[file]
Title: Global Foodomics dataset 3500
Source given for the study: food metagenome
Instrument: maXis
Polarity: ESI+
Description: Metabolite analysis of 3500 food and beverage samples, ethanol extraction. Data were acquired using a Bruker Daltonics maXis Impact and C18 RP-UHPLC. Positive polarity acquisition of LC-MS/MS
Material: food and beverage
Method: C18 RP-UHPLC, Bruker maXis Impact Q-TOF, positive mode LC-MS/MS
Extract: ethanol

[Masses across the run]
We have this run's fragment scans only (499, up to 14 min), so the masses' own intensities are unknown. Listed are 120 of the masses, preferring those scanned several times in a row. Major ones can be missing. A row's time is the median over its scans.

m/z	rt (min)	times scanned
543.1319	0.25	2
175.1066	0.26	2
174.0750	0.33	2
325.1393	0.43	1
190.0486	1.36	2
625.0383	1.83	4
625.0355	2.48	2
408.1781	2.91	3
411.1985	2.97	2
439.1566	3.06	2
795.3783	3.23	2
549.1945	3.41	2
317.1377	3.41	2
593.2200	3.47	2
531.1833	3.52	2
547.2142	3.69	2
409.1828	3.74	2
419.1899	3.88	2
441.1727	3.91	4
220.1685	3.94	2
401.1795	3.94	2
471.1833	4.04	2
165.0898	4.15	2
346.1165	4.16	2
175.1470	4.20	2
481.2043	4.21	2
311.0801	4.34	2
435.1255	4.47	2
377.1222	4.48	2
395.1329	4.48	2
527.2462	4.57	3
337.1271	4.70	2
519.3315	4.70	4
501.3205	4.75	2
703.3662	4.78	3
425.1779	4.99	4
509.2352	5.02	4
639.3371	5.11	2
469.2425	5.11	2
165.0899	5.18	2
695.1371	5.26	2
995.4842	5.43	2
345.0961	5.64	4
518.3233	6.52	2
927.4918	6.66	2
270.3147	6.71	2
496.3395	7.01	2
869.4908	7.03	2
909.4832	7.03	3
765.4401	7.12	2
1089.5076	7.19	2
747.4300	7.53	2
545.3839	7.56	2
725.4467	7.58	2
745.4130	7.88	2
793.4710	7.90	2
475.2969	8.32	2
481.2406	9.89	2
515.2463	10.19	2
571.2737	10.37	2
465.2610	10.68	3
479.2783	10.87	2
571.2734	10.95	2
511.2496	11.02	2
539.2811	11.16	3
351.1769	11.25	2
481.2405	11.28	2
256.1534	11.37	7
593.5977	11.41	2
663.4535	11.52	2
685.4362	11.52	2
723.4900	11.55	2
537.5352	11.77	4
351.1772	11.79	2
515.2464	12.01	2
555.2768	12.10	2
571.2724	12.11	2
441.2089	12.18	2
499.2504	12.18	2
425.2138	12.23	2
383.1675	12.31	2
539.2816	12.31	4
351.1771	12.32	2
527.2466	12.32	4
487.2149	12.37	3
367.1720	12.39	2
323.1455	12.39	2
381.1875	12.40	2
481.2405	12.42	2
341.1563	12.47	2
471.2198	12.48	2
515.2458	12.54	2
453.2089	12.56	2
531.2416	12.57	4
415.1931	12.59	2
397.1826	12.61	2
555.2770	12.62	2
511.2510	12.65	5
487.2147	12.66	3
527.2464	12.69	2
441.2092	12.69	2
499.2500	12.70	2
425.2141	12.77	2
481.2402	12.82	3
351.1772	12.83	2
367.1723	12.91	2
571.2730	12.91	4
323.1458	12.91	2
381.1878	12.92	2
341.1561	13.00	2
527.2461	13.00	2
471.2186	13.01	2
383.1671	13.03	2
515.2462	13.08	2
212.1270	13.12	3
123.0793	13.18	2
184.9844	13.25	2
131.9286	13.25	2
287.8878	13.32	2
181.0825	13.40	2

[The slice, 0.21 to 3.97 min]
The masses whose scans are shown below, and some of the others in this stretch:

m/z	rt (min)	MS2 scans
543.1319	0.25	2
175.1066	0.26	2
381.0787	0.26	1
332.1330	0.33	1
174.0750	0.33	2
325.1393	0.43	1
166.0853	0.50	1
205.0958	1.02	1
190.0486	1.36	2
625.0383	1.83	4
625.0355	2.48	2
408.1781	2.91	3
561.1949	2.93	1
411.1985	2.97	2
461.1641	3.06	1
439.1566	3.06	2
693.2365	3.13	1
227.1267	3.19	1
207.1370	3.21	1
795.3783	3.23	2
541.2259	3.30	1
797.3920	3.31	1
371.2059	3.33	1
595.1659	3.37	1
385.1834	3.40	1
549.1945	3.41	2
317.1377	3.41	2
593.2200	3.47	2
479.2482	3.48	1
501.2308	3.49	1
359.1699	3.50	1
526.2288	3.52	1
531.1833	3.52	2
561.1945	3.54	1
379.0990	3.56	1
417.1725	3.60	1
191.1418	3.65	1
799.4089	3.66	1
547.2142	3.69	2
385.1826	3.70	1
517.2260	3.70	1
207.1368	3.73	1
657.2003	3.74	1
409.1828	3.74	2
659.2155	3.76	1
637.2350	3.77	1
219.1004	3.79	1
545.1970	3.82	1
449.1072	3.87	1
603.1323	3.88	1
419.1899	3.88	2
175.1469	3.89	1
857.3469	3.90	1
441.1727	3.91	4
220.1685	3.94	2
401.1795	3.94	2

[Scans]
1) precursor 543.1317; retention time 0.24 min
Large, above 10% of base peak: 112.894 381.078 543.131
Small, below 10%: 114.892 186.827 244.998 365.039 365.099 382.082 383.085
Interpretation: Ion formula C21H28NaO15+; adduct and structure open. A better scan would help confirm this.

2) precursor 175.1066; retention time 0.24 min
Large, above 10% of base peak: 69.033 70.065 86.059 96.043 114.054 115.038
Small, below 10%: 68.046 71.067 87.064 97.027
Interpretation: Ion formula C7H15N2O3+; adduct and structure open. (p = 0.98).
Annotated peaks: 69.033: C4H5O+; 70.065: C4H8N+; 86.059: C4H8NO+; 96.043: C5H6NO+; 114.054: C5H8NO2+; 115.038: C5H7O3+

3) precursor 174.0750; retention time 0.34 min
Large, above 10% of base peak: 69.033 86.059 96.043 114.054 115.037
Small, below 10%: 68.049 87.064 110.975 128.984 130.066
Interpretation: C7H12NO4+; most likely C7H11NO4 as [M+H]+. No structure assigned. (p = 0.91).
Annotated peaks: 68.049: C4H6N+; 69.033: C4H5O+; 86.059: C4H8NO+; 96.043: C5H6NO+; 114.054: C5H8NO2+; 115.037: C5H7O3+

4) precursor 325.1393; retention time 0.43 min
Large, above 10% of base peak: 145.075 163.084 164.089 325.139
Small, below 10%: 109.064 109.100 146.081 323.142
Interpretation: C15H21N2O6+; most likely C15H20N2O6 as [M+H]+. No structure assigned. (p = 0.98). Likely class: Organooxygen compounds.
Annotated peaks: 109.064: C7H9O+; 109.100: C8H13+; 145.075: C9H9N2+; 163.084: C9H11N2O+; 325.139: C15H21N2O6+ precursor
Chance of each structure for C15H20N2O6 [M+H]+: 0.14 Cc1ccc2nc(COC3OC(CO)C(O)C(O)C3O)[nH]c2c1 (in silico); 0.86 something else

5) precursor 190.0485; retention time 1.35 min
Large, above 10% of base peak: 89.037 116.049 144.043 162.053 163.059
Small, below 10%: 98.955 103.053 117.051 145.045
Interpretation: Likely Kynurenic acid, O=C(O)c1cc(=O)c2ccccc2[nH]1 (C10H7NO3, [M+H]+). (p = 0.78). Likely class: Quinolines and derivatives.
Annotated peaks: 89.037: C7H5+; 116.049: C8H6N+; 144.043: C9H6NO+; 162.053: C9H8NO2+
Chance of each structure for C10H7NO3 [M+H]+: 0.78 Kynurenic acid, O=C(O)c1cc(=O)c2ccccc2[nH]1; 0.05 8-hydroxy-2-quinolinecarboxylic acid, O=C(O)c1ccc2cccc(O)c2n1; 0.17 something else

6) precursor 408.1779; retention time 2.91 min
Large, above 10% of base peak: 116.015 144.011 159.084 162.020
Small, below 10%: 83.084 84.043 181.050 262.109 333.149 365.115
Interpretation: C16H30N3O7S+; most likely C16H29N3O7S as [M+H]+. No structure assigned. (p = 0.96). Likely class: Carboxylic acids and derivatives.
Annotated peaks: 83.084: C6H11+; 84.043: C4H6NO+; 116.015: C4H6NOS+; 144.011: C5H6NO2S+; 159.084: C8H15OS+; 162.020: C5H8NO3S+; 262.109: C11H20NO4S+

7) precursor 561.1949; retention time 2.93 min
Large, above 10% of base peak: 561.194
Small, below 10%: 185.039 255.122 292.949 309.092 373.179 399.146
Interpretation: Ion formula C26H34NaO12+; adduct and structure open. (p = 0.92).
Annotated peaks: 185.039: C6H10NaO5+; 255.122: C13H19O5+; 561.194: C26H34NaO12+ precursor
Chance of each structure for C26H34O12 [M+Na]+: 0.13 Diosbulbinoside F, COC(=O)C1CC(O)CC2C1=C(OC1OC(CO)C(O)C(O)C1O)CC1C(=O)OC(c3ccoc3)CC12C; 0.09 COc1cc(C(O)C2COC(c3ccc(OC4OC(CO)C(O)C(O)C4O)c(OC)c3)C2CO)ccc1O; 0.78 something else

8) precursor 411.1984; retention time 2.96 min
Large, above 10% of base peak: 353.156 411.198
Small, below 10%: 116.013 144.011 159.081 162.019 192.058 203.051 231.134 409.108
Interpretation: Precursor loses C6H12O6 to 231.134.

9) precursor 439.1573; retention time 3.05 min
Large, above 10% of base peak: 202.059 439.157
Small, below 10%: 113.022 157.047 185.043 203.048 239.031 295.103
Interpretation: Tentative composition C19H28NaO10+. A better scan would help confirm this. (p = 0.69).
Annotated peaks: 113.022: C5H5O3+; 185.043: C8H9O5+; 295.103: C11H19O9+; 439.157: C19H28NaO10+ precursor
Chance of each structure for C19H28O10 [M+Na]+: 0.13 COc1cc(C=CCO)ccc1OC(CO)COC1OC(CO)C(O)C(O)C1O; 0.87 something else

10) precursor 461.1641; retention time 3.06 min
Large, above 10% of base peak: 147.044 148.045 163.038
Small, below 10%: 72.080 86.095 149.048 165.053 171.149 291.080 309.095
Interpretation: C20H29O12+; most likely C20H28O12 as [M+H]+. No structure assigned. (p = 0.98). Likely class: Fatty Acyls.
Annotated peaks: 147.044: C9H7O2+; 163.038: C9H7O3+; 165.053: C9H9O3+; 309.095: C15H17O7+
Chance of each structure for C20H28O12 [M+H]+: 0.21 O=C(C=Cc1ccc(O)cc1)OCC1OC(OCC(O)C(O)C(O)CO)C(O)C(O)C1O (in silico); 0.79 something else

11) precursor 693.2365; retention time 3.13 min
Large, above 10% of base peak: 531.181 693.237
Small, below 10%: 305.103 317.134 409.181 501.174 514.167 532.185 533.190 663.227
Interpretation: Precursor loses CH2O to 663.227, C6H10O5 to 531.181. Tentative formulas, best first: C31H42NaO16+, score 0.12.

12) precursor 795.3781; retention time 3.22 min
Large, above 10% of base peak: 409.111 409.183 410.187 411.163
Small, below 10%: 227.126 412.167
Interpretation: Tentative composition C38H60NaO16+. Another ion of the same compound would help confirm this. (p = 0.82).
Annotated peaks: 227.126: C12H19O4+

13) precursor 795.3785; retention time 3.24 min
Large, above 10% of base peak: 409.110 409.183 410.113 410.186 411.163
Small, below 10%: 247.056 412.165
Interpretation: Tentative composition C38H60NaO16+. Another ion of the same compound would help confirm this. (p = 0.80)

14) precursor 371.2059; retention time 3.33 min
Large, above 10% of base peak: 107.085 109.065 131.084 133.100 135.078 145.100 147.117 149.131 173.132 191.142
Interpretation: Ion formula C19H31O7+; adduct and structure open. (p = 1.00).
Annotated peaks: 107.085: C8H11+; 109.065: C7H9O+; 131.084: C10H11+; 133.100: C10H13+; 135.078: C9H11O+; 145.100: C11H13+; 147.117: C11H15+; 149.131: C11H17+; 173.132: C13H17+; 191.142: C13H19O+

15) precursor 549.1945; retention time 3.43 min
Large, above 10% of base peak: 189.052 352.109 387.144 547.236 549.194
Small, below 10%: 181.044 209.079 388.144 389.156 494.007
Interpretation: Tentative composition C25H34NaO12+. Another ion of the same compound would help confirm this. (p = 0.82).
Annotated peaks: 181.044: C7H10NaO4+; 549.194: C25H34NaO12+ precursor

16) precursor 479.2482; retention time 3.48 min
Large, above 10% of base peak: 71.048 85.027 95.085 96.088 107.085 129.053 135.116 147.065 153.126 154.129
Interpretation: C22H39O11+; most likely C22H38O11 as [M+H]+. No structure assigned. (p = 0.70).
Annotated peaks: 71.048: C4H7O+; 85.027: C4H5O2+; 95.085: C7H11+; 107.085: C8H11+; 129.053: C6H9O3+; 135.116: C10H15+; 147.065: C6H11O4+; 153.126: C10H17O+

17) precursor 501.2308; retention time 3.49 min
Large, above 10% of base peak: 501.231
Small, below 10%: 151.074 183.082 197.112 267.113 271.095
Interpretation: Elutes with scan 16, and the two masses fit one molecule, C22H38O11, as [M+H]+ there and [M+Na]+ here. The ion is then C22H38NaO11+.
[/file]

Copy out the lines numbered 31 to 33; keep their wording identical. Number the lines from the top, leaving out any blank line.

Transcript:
220.1685	3.94	2
401.1795	3.94	2
471.1833	4.04	2